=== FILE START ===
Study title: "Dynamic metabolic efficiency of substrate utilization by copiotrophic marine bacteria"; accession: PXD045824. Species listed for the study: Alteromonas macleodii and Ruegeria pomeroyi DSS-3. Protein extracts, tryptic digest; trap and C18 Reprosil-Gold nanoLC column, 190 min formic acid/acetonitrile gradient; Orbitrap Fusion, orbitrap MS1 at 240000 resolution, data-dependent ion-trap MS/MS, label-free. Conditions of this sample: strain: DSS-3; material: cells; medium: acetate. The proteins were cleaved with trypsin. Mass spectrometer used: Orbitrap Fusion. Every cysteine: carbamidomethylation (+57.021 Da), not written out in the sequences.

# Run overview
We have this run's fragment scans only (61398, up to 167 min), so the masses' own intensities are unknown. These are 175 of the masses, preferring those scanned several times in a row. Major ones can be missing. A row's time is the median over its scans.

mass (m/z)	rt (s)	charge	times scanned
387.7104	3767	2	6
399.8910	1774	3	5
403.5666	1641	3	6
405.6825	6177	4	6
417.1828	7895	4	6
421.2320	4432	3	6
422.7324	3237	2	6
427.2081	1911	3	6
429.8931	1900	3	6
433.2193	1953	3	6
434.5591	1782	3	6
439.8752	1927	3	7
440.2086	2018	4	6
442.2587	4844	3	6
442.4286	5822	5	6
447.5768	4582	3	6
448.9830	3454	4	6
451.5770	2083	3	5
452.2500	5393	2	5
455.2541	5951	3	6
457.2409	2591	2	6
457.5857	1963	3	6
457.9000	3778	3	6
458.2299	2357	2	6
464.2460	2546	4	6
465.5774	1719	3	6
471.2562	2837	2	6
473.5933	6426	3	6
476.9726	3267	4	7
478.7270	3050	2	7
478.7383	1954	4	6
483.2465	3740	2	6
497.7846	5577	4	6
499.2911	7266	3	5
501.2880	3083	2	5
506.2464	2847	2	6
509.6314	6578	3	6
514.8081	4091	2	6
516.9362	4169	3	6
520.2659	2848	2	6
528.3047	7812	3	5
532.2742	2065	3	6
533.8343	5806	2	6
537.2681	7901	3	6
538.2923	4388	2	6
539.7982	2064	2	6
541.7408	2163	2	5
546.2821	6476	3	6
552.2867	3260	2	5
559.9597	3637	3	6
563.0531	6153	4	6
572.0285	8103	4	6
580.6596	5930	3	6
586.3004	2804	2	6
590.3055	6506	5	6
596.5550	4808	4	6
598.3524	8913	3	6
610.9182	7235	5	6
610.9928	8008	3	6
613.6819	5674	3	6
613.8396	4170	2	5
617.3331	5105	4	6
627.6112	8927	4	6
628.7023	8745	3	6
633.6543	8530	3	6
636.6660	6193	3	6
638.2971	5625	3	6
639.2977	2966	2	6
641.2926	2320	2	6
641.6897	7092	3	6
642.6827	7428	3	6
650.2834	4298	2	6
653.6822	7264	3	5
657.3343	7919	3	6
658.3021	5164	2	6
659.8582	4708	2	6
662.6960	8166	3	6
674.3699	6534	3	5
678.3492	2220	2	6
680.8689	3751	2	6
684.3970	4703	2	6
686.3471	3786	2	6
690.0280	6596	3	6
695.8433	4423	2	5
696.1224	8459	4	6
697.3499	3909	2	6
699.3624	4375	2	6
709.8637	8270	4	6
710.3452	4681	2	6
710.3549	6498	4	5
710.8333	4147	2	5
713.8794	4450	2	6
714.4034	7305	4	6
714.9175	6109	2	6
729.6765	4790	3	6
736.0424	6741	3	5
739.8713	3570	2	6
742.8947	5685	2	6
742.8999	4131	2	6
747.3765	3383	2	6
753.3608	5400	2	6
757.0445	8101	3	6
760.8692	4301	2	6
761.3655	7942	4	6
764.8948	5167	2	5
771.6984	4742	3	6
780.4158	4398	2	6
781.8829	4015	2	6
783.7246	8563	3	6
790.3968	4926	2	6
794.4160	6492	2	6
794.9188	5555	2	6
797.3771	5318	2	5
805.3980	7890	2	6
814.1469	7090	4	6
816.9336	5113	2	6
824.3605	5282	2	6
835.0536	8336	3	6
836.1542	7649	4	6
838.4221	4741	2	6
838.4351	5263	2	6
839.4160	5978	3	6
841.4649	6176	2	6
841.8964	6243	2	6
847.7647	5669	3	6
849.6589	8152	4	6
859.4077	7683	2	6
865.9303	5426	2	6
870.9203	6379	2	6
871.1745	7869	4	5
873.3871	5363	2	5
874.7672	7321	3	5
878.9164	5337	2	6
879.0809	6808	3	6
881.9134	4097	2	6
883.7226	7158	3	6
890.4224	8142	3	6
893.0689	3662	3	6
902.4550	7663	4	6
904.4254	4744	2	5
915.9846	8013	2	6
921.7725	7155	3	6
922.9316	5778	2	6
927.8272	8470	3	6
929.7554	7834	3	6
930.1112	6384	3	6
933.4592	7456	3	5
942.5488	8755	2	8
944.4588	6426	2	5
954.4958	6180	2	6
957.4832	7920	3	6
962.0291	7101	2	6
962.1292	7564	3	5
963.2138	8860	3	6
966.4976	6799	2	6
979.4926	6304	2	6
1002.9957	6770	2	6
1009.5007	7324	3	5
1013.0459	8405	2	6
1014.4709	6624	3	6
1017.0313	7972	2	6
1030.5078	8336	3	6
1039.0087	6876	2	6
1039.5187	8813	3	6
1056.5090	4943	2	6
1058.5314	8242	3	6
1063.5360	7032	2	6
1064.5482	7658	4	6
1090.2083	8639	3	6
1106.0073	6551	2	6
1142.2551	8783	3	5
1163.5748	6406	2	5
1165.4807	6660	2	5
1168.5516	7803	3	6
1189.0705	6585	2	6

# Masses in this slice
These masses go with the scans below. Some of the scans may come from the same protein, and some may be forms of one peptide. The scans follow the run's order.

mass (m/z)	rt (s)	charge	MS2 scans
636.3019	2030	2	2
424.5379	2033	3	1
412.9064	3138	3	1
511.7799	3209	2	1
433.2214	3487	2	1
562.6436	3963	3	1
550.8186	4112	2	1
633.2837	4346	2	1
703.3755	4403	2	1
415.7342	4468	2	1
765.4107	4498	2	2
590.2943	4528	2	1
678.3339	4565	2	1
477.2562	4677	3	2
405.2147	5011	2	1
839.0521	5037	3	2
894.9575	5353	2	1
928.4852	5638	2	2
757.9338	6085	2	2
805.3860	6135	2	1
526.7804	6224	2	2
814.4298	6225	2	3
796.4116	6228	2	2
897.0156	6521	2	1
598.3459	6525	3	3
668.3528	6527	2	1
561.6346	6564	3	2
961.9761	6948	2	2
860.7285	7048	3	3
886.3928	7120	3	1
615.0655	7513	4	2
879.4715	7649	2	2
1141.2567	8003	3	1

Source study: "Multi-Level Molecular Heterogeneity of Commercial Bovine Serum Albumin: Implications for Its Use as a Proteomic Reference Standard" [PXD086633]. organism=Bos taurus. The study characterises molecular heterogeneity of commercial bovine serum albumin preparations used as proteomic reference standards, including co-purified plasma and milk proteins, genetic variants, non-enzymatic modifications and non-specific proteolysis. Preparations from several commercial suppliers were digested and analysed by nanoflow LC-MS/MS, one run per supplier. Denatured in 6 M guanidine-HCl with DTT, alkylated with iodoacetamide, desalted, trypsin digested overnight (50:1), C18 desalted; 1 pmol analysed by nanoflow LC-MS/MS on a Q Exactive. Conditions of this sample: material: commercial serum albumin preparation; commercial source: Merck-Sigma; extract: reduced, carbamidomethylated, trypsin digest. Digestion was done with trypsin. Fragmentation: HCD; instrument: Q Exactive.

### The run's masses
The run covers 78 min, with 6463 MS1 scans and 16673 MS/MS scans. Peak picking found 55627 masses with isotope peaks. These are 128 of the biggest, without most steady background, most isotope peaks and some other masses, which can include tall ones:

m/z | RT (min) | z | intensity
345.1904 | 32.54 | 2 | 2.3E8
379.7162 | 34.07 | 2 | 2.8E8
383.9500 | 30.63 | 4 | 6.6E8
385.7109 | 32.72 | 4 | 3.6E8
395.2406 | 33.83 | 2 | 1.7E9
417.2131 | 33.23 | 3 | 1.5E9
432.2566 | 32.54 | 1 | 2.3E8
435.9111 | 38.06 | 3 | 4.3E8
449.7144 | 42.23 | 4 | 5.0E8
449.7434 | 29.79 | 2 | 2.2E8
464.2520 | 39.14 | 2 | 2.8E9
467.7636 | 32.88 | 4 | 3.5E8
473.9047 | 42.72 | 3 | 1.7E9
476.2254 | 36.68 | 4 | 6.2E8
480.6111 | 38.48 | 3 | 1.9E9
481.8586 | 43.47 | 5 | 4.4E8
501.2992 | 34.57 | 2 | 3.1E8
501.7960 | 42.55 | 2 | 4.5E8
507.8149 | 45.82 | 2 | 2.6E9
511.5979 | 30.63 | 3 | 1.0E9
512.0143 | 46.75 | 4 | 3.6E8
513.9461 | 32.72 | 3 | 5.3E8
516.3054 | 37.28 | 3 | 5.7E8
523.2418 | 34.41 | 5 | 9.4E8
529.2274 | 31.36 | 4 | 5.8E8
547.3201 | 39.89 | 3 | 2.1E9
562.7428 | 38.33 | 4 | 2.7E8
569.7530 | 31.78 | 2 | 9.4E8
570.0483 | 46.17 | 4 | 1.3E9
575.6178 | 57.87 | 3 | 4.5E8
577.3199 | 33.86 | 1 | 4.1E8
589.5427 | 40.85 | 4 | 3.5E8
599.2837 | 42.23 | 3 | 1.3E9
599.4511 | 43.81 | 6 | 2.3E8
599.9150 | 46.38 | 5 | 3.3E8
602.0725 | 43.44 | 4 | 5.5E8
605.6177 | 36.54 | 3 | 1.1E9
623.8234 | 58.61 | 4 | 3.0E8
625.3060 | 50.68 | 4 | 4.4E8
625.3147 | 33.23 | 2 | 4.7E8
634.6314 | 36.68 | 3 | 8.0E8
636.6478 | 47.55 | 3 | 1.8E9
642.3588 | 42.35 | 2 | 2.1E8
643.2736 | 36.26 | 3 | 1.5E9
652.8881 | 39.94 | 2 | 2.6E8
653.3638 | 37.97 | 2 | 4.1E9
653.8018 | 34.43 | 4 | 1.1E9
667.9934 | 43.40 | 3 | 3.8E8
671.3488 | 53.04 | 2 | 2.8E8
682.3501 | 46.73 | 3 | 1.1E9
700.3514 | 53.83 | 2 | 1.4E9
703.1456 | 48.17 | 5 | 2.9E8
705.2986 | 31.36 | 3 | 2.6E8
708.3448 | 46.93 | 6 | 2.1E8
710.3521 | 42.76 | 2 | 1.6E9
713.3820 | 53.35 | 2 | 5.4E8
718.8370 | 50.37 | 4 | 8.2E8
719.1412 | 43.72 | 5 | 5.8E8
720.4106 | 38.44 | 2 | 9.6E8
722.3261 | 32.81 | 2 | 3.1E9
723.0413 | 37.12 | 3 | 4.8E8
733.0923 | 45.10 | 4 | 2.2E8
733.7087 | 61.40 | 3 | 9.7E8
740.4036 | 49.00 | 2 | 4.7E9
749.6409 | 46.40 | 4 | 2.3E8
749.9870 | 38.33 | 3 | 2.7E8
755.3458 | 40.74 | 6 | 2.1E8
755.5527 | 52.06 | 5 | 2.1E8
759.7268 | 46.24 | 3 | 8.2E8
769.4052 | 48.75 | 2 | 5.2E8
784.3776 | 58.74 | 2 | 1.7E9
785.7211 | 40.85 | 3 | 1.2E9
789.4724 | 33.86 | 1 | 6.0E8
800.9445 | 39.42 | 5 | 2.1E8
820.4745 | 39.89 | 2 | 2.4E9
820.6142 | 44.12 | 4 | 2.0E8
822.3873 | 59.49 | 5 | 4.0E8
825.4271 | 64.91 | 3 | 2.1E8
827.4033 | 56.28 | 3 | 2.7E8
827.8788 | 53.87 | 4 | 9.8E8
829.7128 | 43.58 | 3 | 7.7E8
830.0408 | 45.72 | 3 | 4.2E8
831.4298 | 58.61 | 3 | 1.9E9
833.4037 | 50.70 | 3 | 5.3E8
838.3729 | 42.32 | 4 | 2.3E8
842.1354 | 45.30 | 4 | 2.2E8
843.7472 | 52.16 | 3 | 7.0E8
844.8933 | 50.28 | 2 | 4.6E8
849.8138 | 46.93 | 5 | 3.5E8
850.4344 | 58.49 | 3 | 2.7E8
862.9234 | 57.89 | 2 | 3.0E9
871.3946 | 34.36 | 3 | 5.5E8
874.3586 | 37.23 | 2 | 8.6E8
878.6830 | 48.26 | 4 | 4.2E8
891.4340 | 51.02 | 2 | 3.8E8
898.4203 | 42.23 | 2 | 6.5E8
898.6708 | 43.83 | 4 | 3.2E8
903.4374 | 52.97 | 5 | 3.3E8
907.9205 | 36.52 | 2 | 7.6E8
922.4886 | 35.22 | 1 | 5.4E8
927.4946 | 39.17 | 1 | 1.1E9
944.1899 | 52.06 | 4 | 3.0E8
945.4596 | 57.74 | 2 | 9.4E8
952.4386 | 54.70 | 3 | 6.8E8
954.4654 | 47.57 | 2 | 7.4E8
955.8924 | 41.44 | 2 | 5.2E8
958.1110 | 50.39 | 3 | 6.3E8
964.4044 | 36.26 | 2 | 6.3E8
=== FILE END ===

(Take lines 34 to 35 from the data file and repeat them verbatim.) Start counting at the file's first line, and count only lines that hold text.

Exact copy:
478.7270	3050	2	7
478.7383	1954	4	6